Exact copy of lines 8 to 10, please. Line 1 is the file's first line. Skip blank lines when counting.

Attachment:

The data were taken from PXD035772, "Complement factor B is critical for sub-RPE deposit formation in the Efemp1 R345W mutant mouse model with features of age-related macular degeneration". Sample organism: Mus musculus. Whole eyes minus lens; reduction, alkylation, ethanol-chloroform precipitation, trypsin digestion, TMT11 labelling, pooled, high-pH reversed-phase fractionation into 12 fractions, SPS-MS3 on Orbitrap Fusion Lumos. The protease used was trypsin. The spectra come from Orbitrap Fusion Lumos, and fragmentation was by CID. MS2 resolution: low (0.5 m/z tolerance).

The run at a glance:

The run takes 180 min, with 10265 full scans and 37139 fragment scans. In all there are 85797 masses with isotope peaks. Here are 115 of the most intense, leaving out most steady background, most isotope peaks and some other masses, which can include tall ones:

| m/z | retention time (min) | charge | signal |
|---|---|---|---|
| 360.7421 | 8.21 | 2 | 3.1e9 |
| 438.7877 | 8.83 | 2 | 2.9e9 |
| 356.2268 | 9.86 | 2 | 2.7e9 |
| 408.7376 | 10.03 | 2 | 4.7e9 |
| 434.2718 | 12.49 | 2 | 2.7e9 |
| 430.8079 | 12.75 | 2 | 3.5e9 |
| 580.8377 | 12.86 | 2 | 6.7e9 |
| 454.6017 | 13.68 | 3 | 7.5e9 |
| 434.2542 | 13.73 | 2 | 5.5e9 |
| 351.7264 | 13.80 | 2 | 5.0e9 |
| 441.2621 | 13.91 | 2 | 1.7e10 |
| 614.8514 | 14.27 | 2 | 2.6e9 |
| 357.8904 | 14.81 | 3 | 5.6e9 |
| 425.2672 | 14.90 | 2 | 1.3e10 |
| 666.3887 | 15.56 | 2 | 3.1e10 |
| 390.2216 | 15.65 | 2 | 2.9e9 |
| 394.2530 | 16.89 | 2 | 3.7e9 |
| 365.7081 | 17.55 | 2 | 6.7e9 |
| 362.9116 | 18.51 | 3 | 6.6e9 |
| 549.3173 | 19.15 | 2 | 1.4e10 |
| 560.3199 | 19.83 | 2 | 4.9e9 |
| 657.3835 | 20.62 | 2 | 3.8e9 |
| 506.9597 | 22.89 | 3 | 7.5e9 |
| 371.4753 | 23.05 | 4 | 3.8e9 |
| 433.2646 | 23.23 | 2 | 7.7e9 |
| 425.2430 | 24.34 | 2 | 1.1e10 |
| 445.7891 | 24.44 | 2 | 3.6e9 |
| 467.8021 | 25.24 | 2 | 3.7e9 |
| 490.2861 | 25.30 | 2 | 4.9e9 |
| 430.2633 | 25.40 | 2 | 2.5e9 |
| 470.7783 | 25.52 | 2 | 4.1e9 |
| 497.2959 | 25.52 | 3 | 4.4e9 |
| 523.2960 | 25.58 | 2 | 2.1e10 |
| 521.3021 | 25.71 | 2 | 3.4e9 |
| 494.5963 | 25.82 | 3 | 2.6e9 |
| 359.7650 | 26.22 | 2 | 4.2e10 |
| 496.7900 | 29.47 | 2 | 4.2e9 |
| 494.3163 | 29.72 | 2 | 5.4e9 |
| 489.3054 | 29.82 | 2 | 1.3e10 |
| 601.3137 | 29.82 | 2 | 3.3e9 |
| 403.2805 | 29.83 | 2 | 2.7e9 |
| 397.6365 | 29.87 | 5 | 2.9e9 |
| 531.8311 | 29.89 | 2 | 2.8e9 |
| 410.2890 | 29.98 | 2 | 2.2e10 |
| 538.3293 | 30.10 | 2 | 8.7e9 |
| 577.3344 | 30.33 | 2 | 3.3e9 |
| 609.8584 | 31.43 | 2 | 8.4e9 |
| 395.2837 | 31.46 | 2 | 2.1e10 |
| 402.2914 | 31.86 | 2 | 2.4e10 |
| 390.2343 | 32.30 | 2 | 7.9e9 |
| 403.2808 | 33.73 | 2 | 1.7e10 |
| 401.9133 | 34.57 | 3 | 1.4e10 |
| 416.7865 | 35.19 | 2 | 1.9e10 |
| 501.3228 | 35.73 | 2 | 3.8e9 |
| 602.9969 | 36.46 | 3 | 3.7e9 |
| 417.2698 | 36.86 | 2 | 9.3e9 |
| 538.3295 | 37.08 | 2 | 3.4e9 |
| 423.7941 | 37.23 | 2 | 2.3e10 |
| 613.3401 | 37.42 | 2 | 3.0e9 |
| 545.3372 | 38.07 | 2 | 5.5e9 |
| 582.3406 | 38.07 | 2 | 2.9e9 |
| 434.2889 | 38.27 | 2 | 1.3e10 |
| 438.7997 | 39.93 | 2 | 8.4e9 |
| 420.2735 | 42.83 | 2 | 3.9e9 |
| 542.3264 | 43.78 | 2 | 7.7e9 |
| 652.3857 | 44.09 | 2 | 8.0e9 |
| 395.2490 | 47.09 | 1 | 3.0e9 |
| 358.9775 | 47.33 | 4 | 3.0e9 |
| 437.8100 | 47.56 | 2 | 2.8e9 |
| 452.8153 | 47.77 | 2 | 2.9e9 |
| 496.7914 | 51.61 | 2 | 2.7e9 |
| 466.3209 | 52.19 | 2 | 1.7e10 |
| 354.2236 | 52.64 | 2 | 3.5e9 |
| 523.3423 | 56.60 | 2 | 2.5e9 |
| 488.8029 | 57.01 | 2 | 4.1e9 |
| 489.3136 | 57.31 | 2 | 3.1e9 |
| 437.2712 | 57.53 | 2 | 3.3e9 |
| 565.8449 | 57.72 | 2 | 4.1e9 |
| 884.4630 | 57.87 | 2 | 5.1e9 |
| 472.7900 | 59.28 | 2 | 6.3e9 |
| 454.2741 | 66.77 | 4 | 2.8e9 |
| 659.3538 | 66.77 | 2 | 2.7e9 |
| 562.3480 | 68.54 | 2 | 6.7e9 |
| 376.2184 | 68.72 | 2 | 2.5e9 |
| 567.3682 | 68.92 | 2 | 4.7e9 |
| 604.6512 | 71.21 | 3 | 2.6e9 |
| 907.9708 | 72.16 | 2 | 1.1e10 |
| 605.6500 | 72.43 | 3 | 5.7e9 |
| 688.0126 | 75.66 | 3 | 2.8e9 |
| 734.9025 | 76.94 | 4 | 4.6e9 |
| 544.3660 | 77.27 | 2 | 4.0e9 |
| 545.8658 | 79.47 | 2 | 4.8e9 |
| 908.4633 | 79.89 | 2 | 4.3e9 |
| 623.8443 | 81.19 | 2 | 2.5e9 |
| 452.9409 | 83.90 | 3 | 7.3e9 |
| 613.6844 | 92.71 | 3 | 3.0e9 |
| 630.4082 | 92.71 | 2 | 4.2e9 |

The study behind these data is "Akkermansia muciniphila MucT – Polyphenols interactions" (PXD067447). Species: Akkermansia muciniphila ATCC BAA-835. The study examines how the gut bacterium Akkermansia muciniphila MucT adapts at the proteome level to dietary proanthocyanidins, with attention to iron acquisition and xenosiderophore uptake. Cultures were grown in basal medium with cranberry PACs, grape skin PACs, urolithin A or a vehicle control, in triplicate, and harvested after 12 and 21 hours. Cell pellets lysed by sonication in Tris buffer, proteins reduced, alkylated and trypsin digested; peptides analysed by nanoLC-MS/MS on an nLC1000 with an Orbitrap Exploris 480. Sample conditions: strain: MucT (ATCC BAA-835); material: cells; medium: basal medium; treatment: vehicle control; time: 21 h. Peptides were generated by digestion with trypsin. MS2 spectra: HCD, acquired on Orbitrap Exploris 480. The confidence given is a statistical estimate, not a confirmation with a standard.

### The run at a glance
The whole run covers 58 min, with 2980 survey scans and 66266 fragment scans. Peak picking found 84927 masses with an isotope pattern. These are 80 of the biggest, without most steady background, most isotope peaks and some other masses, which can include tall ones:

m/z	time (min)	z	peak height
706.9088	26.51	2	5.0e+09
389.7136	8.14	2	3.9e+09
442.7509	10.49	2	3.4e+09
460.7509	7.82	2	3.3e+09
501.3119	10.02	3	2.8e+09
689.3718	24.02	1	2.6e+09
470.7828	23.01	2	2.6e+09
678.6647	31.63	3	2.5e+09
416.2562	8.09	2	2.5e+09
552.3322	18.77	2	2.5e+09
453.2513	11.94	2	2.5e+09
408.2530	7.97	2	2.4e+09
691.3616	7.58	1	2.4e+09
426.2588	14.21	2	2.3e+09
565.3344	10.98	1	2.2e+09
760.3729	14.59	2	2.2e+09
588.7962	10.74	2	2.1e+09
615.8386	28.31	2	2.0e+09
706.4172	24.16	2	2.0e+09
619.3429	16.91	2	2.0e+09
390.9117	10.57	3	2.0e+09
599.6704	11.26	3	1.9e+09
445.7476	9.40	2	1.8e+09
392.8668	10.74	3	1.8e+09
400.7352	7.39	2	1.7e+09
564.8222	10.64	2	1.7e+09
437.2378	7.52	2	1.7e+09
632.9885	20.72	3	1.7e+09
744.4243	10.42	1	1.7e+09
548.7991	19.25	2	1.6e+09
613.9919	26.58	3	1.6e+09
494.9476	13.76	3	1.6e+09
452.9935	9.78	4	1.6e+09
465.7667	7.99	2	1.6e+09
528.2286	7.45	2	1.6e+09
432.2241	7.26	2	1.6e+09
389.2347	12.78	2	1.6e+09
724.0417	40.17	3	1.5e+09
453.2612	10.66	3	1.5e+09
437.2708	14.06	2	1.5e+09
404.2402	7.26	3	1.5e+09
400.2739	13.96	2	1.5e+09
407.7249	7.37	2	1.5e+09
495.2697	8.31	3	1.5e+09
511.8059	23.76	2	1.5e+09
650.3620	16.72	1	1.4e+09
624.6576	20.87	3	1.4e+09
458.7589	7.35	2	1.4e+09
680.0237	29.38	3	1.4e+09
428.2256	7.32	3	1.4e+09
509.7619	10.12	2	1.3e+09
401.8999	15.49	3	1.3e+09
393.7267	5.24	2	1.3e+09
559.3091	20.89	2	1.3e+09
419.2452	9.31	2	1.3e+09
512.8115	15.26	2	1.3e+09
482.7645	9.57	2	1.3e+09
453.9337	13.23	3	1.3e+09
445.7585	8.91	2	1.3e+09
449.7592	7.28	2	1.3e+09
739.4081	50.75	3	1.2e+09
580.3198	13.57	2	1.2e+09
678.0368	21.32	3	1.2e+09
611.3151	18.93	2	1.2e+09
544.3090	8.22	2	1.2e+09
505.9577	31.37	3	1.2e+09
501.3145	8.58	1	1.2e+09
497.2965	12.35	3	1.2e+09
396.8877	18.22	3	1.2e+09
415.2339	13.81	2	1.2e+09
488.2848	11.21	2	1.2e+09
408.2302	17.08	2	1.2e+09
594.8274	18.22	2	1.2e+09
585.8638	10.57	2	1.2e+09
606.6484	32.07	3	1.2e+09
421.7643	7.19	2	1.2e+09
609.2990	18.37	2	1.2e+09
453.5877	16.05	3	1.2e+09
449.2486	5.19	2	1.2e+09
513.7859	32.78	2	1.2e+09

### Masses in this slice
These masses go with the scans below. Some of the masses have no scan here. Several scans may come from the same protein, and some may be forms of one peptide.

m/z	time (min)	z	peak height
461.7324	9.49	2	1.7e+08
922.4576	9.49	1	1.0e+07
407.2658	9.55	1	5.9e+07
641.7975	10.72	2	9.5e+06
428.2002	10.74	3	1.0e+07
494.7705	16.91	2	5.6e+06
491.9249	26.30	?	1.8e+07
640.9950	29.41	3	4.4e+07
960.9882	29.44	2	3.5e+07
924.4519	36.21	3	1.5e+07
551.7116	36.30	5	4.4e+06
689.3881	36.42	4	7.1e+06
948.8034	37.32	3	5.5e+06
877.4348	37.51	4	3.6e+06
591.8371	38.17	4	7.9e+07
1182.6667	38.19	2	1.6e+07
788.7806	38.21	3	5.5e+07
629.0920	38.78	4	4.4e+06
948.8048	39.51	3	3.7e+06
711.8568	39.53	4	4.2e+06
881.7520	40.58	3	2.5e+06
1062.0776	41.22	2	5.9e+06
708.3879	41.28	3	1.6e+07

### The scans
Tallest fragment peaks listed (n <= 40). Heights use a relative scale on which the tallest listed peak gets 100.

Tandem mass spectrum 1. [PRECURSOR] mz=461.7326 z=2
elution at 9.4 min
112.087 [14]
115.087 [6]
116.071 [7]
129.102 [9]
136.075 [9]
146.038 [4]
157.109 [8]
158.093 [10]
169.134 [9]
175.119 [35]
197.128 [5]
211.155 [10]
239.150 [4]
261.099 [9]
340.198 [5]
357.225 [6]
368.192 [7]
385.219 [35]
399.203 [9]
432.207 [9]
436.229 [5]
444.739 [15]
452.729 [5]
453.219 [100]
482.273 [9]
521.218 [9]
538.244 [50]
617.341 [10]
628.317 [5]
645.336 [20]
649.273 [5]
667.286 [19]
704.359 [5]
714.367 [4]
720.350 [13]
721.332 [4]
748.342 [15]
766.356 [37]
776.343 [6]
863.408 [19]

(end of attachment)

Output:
| 356.2268 | 9.86 | 2 | 2.7e9 |
| 408.7376 | 10.03 | 2 | 4.7e9 |
| 434.2718 | 12.49 | 2 | 2.7e9 |